Mark Your Calendar: Elvis Costello 

Casting our hot–concert net wide, we’ve discovered that Elvis Costello, always one of the most unpredictable of rock ‘n’ roll performers, has a date at the North Charleston Performing Arts Center July 18.

This is a special tour, even by Costello standards, because it features the return of the Spectacular Spinning Songbook, a tool the wily Englishman first introduced in the mid 1980s – but hasn’t used since.

Dozens of song titles, spanning Elvis’ 30–year–plus career, are mounted – using alternating yellow and orange stripes – on a giant, Wheel of Fortune–type spinning wheel. As master of ceremonies Napoleon Dynamite, the affable Mr. C invites members of the audience onstage to turn the wheel. “Round and round and round she goes,” he’ll say, “and where she stops, nobody knows.”

Eventually, of course, the wheel does stop turning, and whatever title it lands on – be it “Radio Radio,” “Watching the Detectives,” “Veronica,” “Accidents Will Happen” et al  – he and his crackerjack band play it live on the spot.

I’ve read a bunch of concert reviews, and although each show is different, Costello has been known to nudge the wheel along a bit so that it lands on the next title, when it suits him.

The song titles are apparently switched around for each show, and audiences have been treated to quite the cornucopia of great tunes, from the hidden R&B gems of Get Happy!! to the tunes he co–wrote with Burt Bacharach or Paul McCartney.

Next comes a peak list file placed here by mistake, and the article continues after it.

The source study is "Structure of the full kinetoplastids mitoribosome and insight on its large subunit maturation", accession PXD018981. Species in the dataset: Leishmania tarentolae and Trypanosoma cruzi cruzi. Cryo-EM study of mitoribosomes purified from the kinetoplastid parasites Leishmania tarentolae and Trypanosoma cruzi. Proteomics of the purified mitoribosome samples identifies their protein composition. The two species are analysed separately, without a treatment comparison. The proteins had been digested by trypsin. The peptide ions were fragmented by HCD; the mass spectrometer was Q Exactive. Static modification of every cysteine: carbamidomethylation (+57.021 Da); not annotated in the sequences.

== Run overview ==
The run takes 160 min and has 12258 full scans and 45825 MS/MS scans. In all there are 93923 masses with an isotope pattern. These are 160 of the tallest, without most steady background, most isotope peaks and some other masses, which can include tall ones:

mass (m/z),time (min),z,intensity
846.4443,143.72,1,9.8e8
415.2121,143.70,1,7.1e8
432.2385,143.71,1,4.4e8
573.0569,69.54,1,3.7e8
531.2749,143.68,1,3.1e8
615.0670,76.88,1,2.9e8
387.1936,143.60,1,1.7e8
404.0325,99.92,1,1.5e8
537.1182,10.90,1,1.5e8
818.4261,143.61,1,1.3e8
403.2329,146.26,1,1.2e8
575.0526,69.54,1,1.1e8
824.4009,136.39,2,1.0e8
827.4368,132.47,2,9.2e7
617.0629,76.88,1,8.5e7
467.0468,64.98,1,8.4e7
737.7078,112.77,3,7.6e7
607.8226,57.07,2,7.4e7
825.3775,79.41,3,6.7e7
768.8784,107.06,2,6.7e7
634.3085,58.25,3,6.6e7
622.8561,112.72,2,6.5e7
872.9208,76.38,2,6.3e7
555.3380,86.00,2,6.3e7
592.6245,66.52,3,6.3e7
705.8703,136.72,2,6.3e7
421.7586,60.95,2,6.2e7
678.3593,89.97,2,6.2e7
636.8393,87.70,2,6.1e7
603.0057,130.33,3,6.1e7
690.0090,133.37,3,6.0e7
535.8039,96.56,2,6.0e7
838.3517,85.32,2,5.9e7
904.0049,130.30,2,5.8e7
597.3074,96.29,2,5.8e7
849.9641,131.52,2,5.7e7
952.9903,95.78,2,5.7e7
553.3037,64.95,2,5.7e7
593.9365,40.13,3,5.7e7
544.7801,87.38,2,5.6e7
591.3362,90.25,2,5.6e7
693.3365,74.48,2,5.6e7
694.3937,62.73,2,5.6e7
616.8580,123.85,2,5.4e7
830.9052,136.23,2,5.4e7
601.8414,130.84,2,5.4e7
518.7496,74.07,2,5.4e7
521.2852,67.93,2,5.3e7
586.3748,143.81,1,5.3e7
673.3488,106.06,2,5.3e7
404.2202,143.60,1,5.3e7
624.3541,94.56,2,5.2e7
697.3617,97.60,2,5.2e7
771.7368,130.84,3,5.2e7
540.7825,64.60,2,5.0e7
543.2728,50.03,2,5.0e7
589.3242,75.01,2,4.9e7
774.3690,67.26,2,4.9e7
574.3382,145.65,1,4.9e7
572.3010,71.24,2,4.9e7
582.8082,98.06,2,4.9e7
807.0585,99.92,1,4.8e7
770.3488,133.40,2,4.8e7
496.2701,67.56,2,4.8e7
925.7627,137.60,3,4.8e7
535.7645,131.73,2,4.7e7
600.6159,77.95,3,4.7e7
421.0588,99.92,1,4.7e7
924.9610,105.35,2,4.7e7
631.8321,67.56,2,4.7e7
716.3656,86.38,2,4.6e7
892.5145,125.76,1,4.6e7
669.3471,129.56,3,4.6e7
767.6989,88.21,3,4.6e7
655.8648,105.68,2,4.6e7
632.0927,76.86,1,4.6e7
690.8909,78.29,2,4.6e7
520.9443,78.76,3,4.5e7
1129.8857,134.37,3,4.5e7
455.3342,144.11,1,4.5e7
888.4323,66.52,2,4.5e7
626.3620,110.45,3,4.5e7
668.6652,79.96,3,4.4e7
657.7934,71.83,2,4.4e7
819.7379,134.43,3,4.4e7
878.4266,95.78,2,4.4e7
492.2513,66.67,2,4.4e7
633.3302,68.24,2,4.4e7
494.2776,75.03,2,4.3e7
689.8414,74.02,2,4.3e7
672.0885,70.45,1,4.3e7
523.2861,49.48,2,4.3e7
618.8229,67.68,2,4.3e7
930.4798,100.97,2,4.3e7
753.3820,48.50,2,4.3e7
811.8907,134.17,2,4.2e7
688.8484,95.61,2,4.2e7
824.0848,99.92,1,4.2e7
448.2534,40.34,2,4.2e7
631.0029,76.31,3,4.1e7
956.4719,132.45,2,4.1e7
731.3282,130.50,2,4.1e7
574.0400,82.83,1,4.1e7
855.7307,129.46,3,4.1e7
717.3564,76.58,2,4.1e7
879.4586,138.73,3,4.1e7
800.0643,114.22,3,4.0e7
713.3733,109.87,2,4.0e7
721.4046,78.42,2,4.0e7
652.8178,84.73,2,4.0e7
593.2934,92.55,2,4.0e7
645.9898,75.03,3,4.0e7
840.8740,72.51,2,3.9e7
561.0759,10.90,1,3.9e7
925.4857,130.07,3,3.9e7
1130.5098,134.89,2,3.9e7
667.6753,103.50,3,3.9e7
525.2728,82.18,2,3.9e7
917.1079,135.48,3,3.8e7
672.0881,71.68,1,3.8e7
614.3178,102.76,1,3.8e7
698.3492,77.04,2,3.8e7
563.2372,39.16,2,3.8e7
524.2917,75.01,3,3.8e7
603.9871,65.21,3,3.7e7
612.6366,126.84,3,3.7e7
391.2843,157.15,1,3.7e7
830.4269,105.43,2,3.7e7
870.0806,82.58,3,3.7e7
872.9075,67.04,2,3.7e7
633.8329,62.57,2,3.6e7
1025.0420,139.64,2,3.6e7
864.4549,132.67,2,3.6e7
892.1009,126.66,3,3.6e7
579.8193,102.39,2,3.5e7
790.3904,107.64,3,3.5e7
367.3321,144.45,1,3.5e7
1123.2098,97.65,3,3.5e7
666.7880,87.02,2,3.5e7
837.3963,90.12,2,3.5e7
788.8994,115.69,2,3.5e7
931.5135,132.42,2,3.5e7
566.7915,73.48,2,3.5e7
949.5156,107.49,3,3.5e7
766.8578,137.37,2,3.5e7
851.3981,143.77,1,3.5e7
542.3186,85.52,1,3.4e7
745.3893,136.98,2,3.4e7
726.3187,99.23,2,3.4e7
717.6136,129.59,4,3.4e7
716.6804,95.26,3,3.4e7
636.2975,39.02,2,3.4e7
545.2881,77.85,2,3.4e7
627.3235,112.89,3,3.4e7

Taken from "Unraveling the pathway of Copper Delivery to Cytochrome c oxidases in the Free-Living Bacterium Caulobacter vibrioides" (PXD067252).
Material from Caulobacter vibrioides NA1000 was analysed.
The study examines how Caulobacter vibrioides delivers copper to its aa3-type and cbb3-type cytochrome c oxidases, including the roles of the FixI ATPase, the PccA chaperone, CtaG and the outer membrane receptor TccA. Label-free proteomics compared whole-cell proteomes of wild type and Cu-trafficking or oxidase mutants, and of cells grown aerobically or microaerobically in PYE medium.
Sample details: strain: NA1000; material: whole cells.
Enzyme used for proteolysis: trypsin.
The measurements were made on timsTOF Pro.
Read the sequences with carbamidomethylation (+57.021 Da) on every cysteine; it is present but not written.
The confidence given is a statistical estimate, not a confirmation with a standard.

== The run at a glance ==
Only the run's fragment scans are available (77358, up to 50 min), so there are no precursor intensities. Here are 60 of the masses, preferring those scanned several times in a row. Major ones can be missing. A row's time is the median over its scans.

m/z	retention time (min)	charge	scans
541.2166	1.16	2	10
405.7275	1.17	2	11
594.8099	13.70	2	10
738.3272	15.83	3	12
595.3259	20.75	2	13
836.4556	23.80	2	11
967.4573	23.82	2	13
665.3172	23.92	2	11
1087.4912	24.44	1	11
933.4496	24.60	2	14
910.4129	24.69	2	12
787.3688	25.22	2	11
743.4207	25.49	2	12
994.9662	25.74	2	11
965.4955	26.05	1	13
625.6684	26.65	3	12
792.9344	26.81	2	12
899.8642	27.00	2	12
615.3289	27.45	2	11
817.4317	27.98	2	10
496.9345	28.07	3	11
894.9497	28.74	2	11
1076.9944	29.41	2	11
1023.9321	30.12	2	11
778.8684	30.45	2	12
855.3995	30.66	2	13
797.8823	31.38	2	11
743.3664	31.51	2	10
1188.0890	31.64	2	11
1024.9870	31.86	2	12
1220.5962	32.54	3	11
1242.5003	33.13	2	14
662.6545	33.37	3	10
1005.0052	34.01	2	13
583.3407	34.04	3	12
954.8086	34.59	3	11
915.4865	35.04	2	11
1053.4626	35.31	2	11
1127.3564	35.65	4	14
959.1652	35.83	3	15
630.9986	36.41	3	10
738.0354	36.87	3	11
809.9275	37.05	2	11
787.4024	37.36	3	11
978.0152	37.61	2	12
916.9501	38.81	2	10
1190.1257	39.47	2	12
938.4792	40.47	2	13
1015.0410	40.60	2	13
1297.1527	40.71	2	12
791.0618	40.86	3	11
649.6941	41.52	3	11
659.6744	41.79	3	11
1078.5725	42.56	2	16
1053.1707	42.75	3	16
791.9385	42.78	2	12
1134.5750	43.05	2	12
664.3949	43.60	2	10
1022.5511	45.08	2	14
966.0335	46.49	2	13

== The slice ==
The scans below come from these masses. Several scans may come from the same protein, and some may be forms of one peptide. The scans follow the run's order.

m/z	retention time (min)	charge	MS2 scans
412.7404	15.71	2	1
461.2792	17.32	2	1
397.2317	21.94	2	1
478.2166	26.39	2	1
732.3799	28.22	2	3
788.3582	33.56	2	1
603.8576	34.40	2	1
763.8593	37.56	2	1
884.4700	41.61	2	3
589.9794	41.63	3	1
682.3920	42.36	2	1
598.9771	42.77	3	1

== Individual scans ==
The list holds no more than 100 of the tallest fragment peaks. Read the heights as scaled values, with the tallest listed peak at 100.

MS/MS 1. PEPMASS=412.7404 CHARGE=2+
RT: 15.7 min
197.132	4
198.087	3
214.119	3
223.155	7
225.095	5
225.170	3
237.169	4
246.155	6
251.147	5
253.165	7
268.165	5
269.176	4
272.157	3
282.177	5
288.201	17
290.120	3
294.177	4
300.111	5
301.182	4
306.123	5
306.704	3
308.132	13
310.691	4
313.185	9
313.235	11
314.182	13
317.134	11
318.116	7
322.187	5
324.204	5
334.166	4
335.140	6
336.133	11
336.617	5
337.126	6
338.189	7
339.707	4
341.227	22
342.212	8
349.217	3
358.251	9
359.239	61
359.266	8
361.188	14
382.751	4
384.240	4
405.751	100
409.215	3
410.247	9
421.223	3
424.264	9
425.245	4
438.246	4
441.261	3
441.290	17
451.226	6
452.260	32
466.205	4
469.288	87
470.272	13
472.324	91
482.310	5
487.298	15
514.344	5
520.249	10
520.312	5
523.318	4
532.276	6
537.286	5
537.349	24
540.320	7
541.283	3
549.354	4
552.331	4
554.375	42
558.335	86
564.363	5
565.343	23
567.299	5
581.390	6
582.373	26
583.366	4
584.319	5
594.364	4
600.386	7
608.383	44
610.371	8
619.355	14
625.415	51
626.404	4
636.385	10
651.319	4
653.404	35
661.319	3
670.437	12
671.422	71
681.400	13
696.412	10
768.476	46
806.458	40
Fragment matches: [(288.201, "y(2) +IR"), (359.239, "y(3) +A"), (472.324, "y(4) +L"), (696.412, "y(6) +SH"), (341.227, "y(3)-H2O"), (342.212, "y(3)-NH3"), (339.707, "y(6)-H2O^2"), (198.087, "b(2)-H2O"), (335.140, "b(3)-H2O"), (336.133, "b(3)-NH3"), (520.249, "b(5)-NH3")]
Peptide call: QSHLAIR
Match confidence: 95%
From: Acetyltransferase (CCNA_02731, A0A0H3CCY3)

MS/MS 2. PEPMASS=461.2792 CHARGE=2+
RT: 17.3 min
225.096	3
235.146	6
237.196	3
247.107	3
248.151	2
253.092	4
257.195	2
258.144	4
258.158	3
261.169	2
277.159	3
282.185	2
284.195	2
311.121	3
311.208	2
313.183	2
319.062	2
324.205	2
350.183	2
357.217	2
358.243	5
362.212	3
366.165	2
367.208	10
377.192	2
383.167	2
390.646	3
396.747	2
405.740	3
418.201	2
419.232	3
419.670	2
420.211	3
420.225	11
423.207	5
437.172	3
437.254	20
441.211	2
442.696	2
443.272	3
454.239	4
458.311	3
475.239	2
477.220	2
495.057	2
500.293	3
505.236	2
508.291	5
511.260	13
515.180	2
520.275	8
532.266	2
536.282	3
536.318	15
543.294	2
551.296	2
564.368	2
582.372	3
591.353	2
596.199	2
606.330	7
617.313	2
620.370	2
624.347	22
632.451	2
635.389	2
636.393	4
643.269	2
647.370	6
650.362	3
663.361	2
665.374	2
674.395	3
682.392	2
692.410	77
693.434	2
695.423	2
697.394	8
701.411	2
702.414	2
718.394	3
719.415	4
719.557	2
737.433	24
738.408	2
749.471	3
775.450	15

The covers are always different, too – in Los Angeles, Costello and the band (which includes his longtime piano–playing partner Steve Naive) played the Beatles’ “And Your Bird Can Sing” and Prince’s “Purple Rain.”

In New York, the wheel demanded Jimi Hendrix’s “The Wind Cries Mary,” Wings’ “Letting Go,” and “Substitute” by the Who.

The stage is set up like a seedy Vegas lounge, and the people who spin the wheel are invited to stay onstage and listen to their tune while sitting at a cocktail table with a big martini. The back of the stage is a giant TV screen full of static.

At Stage Right, there’s a huge, neon “cage” with a gyrating go–go dancer inside. She invites said wheel–spinners to step into the cage and dance a few rounds with her.

Costello has been delighting in defied expectations since the old days. When I saw him and the Attractions (the original band, with Naive) in 1982, they opened with “Accidents” – a venerable crowd pleaser.

I saw the show again the very next night, in a different city, and when the lights first came up they played a blistering, twisted version of Leon Payne’s blood–curdling “Psycho” (“You think I’m psycho, don’t you mama/Mama, why don’t you get up?”) and before the last note had begun to fade launched into “Accidents,” double–time.

He never said a word the entire time. The entire audience, including yours truly, was stunned. And the rest of the concert was identical to the night before.

Tickets are $49.50, $59.50 and $69.50 at coliseumpac.com.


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Bill DeYoung

Bill DeYoung

Bill DeYoung was Connect's Arts & Entertainment Editor from May 2009 to August 2014.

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